Must Have Been Love


Drama / Romance

Plot summary

Uploaded by: FREEMAN

Top cast

Pihla Viitala Photo
Pihla Viitala as Helmi
Laura Birn Photo
Laura Birn as Anna
720p.BLU 1080p.BLU
830.78 MB
Norwegian 2.0
24 fps
1 hr 30 min
P/S ...
1.67 GB
Norwegian 5.1
24 fps
1 hr 30 min
P/S ...

Movie Reviews

Reviewed by OJT7 / 10

A charming falling in love story with exceptional chemistry

Is love really based upon wanting something so hard that you really decide yourself what you want out of it? That's my thought while watching this Norwegian/Finnish film by Norwegian director Eirik Svensson.

This movie is so romantic, that it's almost unbelievable. Got to be a great for couples in love to watch. Not only is the start of the film taking place in Instanbul under very pleasant holiday weather and romantic circumstances, but what is impossible to miss out on, is that it's so naturally played by all the actors. The chemistry is amazing.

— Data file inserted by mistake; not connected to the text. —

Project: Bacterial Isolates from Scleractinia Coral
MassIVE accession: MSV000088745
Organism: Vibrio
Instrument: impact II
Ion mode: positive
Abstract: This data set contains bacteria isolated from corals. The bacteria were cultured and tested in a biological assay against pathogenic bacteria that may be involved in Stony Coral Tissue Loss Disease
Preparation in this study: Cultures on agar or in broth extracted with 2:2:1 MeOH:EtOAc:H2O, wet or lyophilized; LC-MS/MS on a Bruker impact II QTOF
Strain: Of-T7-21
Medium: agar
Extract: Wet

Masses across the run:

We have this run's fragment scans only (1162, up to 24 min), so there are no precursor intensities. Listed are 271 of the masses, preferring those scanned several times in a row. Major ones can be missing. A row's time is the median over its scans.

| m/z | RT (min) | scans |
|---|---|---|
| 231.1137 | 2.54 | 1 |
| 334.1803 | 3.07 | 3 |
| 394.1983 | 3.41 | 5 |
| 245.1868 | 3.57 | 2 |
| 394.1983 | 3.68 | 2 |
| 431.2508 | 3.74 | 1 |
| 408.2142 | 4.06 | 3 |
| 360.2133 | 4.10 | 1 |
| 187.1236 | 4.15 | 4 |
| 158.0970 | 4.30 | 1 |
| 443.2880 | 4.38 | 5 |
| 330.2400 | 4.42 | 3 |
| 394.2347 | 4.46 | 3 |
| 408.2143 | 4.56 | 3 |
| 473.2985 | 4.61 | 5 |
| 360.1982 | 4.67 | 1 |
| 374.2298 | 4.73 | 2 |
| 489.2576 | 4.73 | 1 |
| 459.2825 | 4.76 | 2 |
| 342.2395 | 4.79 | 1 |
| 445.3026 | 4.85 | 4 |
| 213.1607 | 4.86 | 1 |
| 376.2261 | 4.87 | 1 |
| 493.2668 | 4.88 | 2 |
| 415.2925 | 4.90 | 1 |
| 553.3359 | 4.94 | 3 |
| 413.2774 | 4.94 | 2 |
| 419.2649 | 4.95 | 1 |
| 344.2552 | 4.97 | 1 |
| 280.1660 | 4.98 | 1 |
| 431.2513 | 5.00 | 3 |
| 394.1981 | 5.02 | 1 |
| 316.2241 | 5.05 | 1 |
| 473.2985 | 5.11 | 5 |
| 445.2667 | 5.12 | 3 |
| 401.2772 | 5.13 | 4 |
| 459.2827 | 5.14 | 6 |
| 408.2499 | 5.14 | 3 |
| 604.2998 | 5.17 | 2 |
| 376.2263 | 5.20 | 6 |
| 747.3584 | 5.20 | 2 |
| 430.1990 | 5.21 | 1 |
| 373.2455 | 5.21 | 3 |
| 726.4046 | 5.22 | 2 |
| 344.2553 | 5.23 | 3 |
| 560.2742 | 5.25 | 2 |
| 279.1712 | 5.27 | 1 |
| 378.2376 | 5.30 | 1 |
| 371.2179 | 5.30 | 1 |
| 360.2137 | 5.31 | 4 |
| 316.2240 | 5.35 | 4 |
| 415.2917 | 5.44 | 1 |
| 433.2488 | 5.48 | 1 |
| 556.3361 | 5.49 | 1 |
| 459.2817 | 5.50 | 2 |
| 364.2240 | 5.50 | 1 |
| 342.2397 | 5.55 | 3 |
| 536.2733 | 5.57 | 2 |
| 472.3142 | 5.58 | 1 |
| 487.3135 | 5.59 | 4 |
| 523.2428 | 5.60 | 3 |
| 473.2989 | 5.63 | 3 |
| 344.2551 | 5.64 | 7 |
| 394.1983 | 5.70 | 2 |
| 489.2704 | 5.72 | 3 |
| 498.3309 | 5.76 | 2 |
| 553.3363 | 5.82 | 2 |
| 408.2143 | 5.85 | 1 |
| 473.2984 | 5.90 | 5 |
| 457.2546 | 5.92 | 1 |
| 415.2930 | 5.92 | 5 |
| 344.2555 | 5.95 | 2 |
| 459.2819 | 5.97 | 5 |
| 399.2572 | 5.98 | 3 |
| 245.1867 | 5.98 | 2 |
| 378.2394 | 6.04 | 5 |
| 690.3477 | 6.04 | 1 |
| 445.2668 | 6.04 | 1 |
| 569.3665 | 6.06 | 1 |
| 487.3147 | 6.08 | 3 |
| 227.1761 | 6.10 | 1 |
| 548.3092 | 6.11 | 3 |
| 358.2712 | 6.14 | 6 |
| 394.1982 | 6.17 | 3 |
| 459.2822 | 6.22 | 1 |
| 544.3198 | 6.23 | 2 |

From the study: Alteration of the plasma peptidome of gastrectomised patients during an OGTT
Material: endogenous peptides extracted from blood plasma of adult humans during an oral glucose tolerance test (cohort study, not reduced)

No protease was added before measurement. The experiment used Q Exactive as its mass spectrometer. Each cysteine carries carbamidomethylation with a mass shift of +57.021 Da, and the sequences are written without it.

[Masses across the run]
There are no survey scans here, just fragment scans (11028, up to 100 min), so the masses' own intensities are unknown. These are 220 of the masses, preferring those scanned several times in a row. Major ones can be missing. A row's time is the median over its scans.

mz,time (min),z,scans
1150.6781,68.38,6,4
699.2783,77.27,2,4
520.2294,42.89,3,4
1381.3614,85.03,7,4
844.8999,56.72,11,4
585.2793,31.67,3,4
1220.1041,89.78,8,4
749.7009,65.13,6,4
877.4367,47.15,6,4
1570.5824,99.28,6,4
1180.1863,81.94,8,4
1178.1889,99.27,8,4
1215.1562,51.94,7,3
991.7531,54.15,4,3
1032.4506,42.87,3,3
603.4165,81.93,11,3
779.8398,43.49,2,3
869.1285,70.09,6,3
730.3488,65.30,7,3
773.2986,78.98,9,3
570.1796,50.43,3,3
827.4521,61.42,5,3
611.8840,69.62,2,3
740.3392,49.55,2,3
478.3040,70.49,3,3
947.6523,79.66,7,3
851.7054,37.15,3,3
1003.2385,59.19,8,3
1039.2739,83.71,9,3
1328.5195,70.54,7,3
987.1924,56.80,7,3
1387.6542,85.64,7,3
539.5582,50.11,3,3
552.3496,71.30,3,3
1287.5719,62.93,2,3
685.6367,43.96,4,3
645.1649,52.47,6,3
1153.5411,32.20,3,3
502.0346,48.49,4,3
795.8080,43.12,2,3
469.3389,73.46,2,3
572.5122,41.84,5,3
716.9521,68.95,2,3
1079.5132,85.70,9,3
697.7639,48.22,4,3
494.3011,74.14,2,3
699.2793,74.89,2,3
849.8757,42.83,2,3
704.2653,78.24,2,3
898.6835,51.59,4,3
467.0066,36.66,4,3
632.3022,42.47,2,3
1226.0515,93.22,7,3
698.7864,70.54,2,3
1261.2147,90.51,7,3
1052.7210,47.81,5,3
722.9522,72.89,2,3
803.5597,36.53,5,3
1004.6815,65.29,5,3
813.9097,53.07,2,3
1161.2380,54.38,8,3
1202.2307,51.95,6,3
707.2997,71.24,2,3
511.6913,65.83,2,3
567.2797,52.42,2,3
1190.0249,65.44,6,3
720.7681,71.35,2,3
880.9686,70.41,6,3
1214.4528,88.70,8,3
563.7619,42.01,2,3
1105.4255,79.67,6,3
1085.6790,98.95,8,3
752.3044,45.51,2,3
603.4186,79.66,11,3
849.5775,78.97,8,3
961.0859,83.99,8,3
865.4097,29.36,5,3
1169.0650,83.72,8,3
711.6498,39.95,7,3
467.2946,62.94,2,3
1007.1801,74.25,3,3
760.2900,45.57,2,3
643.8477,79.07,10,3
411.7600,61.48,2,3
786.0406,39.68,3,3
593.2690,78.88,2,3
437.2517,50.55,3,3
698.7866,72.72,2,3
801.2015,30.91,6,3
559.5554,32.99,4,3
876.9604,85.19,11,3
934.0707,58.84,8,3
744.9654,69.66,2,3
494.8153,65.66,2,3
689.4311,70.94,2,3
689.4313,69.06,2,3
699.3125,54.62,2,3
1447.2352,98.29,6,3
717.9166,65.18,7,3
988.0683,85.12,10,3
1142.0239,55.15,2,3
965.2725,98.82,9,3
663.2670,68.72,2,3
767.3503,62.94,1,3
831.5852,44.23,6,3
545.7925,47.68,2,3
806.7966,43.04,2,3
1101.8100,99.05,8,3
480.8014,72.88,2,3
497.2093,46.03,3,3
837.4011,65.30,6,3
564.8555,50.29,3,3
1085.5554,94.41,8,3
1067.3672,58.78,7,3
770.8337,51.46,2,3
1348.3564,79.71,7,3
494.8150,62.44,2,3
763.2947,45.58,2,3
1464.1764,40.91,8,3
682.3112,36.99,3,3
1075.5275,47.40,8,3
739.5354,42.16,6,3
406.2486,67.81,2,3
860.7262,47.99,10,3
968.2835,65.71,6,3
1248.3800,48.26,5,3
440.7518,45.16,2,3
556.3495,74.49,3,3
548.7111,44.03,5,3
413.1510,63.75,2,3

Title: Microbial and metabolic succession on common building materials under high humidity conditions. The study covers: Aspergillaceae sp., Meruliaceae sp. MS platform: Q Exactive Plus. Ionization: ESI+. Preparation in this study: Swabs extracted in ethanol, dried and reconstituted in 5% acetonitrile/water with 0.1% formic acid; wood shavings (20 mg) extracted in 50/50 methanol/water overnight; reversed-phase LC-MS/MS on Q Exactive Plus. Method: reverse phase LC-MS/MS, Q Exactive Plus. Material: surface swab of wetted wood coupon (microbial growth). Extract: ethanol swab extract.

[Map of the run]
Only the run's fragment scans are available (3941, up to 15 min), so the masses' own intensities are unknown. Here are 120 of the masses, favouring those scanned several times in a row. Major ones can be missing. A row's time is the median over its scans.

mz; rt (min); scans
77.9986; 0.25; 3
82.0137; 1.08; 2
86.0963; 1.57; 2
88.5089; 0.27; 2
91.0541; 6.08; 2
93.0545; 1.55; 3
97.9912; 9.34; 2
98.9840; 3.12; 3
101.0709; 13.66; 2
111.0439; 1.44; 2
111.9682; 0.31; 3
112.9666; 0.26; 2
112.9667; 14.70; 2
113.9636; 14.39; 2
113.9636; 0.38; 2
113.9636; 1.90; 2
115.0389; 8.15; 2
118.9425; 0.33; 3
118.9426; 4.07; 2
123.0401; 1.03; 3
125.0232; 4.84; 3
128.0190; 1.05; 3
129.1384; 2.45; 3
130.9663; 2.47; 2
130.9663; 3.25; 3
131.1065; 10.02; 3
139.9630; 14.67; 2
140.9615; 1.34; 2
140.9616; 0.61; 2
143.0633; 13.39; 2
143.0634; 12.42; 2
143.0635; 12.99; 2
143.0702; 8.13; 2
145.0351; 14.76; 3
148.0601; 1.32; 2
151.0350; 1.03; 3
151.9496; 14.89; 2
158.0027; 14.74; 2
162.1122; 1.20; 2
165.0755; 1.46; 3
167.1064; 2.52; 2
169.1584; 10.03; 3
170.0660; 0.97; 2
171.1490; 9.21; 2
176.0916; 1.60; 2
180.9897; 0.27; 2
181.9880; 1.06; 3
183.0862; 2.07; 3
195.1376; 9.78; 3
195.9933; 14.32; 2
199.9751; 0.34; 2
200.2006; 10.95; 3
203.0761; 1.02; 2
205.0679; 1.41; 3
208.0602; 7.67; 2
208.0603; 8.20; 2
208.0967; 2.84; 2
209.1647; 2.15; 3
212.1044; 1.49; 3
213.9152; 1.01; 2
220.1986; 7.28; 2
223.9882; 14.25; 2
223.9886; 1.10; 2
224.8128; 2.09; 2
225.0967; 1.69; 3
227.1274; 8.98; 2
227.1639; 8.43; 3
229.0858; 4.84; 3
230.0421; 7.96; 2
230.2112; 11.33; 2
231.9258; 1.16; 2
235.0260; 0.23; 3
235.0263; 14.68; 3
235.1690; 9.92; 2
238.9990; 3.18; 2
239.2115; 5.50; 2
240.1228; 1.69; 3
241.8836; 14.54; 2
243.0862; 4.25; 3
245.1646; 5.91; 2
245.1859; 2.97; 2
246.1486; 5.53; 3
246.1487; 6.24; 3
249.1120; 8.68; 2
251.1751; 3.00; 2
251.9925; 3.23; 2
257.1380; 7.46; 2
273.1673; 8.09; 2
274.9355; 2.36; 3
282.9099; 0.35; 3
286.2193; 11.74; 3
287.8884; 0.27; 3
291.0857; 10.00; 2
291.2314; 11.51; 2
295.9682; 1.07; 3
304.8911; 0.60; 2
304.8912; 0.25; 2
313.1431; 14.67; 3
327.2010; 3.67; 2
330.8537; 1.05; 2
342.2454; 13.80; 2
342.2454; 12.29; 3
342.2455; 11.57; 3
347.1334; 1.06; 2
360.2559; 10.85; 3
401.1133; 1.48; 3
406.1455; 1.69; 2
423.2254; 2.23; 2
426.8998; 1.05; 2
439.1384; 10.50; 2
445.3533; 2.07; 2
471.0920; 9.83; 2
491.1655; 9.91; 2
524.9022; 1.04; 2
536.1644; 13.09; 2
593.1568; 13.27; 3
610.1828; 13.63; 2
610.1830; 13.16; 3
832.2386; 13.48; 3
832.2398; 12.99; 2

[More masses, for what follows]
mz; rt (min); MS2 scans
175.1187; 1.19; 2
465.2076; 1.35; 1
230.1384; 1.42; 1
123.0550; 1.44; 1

What it really interesting, is that it's a double take on a love story, by some freak luck. It's also a great take on person sons meeting accidentally, feeling chemistry. A contact which may never would have taken place if it weren't for Kaisa's brave first steps of conversation. The film relays heavily on fantasy of the mind as well as imagination and the need to feel loved. It's also an inspiration to follow up your dreams, and never compromise on your inner feelings. And how is it possible to go to work like everything's normal, when you're head over heels in love?